Monty Python actor and comedian Neil Innes dies
Comedian and musician Neil Innes, who featured in Monty Python films and played with The Rutles, has died.
Innes’ agent confirmed his death at the age of 75, saying it was unexpected and that he had not been ill.
His family said in a statement: “We have lost a beautiful, kind, gentle soul whose music and songs touched the heart of everyone and whose intellect and search for truth inspired us all.”
In his work with Monty Python, Innes appeared in both Life Of Brian and Monty Python And The Holy Grail – writing songs for the latter.
He also performed and penned sketches for the group’s final TV series after the temporary departure of John Cleese, and toured with them in the UK and Canada.
His work with the group made him one of only two non-Pythons to be credited as a writer on the series, alongside Hitchhiker’s Guide to the Galaxy author Douglas Adams.
Away from Monty Python, Innes appeared in Terry Gilliam’s Jabberwocky before joining Eric Idle on the sketch show Rutland Weekend Television.
The show, which was about a fictional low-budget regional TV station, spawned Beatles spoof The Rutles and Innes played the character of Ron Nasty, who was based on John Lennon.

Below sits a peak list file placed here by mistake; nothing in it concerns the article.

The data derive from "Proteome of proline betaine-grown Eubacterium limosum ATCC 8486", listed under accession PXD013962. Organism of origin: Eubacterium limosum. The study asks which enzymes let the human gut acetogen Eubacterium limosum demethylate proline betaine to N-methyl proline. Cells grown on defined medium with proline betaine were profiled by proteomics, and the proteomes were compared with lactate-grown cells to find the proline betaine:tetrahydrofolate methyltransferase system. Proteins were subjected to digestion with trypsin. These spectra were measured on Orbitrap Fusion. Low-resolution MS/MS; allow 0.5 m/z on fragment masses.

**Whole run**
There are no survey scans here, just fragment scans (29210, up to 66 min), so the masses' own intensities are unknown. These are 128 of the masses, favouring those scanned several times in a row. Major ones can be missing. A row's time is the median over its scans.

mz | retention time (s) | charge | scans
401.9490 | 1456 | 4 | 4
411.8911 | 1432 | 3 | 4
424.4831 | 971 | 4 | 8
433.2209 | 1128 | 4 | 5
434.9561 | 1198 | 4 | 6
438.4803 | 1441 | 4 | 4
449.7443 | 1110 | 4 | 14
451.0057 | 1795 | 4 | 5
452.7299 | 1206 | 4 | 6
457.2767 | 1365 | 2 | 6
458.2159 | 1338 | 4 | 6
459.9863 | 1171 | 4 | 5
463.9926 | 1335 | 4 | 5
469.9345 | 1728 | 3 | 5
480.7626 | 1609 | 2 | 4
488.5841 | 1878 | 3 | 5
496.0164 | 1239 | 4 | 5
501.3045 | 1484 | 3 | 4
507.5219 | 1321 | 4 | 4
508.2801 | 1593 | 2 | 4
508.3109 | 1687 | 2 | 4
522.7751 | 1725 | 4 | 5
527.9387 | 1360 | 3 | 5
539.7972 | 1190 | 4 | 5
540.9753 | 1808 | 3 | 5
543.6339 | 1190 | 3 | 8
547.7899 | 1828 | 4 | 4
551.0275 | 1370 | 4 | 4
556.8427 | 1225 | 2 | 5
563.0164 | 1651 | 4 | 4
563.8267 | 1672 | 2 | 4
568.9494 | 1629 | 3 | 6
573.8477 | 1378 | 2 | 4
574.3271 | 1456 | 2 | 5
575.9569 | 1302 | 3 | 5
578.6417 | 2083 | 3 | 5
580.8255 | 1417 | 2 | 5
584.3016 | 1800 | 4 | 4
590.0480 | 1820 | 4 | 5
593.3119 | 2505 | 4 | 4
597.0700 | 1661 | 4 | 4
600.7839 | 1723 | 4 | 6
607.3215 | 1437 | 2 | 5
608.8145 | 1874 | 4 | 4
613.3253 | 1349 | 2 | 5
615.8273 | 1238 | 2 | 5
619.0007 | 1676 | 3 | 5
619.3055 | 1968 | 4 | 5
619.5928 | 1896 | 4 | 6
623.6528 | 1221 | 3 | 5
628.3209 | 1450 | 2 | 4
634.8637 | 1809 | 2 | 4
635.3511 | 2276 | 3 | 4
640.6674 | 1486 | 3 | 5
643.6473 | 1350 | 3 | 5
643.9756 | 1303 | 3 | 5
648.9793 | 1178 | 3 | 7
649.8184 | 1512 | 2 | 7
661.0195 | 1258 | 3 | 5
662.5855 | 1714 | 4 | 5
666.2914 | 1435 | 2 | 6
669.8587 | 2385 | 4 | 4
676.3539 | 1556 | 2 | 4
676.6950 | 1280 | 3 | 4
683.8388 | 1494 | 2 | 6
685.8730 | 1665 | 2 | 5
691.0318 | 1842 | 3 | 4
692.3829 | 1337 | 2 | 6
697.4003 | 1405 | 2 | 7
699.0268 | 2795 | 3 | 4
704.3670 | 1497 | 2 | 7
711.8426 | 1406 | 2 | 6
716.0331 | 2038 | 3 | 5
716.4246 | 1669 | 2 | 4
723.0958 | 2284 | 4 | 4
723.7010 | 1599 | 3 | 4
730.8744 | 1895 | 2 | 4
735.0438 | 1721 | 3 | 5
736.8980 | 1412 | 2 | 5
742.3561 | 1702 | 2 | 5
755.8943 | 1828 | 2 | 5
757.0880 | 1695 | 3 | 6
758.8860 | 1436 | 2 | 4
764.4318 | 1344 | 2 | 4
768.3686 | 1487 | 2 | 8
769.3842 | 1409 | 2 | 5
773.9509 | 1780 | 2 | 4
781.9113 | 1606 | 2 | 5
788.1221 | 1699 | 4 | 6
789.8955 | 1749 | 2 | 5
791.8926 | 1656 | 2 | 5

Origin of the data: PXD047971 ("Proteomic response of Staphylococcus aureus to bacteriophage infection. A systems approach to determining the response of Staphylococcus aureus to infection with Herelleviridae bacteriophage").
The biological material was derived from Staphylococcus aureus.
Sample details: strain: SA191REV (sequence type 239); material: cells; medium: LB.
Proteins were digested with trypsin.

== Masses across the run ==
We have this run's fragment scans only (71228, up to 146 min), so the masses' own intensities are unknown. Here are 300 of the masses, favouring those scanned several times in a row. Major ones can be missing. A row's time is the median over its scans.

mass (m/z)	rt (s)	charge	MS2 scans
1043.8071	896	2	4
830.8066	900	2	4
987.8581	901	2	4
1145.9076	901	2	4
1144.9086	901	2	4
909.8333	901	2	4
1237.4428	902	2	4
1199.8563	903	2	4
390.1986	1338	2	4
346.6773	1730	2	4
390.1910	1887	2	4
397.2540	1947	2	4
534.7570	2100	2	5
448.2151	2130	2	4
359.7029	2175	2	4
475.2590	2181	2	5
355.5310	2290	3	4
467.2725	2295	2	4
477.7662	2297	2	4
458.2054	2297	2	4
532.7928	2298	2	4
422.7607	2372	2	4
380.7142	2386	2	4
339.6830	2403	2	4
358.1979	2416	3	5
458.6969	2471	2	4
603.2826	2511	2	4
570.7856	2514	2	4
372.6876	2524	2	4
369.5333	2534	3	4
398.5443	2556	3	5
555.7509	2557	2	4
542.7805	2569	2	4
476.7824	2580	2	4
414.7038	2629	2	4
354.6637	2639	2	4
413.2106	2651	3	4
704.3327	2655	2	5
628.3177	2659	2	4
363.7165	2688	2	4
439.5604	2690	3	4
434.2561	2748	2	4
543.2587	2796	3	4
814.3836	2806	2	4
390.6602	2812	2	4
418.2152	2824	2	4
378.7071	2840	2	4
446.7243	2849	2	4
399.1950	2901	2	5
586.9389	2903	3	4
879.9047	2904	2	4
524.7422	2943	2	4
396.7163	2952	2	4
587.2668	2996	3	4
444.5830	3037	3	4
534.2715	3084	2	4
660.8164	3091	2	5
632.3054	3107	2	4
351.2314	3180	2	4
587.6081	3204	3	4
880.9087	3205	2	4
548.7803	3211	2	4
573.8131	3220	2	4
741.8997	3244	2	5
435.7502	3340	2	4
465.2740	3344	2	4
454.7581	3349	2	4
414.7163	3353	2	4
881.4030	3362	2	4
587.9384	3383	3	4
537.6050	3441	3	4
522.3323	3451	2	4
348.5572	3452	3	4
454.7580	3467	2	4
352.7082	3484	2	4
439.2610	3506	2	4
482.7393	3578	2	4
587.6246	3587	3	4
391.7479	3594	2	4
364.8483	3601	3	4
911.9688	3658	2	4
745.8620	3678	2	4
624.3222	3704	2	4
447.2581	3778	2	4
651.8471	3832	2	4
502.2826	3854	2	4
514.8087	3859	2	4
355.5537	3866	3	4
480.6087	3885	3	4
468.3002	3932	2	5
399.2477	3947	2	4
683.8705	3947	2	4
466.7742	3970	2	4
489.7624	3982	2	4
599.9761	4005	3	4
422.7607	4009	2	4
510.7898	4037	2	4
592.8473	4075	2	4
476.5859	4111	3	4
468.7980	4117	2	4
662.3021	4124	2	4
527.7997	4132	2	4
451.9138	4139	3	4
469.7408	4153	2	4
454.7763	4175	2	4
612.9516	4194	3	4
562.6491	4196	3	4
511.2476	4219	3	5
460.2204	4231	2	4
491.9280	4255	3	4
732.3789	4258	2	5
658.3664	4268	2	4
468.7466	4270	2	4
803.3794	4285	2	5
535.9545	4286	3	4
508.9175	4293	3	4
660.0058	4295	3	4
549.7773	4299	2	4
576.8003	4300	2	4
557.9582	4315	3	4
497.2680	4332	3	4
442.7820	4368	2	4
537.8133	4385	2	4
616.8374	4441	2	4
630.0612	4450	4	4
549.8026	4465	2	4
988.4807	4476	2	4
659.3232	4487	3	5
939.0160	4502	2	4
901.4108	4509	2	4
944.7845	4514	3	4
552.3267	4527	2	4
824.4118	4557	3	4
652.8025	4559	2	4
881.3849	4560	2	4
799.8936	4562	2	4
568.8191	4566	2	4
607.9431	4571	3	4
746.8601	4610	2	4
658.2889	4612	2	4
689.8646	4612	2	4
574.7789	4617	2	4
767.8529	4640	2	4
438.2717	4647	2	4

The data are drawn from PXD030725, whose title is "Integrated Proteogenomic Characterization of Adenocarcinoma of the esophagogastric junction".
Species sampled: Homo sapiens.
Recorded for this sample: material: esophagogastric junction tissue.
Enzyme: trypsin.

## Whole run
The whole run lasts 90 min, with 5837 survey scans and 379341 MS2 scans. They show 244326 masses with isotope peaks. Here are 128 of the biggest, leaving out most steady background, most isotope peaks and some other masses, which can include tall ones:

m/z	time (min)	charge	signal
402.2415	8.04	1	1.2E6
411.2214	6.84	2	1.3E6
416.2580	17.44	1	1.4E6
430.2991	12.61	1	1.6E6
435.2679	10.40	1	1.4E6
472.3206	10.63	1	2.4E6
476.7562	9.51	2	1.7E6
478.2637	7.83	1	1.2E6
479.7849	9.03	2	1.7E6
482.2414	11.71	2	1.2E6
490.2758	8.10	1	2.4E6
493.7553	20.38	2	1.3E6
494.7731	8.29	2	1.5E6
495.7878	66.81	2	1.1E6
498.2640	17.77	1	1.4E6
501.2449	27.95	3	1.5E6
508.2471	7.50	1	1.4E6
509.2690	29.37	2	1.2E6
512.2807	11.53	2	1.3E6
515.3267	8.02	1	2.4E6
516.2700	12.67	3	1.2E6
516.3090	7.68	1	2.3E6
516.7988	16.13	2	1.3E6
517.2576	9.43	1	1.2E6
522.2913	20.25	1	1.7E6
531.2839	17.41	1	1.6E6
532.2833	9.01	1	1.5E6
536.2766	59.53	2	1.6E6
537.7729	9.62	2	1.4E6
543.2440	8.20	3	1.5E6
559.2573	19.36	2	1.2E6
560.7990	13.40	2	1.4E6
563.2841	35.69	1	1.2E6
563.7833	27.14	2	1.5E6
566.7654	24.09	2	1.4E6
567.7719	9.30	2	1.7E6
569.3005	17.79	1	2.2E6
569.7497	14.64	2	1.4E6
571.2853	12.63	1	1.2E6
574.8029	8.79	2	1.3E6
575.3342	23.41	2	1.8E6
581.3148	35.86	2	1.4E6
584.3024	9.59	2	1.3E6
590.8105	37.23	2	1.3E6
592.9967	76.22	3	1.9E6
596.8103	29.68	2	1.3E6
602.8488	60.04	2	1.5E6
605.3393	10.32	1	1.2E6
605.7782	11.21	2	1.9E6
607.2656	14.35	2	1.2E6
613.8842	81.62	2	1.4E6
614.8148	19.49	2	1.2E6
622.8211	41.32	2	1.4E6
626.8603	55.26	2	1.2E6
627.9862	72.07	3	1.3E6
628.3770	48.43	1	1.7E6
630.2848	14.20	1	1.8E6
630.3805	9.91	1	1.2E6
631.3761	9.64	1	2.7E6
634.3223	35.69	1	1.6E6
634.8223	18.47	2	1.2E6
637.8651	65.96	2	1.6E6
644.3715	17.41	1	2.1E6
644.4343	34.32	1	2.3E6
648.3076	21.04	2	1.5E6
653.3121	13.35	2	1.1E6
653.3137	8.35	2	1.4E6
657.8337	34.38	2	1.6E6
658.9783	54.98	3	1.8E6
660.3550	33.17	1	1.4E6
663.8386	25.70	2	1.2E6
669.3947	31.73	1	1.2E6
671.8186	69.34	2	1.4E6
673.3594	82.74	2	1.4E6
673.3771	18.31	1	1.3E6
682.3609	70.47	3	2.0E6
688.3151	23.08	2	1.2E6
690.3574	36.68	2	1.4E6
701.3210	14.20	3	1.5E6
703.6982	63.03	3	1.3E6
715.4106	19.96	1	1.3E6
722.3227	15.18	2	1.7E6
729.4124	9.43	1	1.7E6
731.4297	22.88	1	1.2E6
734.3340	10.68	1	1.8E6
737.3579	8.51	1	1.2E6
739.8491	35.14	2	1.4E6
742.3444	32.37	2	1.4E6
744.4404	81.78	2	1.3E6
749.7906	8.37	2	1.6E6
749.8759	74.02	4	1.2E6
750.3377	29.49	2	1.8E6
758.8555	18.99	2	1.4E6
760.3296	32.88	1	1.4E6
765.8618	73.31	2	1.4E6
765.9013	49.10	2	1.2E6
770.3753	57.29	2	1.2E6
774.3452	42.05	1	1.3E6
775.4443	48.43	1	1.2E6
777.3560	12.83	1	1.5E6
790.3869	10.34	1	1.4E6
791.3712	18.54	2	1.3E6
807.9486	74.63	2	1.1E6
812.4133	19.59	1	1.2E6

He went on to become a fixture in children’s entertainment in the 1980s when he voiced The Raggy Dolls and he also composed music for the show, as well as Puddle Lane, The Riddles and Tumbledown Farm.
Innes was married to wife Yvonne, who he had met while studying at Goldsmiths College in London in the 1960s, and the couple had three sons – Miles, Luke and Barney.
Innes spent much of his childhood in the former West Germany due to his father’s army deployment and later went to a secondary school and art school in Norwich.
Innes, who was born in Danbury, Essex, on 9 December 1944, had three grandchildren.
The family statement added: “His wife Yvonne and their three sons, Miles, Luke and Barney, and three grandchildren Max, Issy and Zac, give thanks for his life, for his music and for the joy he gave us all.”
Fellow British entertainment figures have paid tribute to Innes.
Horrible Histories and Yonderland actor Jim Howick tweeted: “I’m so sad to hear about Neil Innes. A Bonzo, a Rutle, a true champion of silly.”
Actor and writer Mark Gatiss also wrote on Twitter, saying: “Neil Innes has gone. As a Python-obsessed teen I saw him at Darlington Arts Centre & missed my bus home to catch his brilliance.
“I used to record ‘The Innes Book of Records’ on C-60s & marvel at his talent. I still hum ‘I like Cezanne, says Anne’. Sweet dreams, sweet idiot.”
Comedian Diane Morgan added: “Farewell Neil Innes. One of the nicest people I’ve ever met and a towering talent.”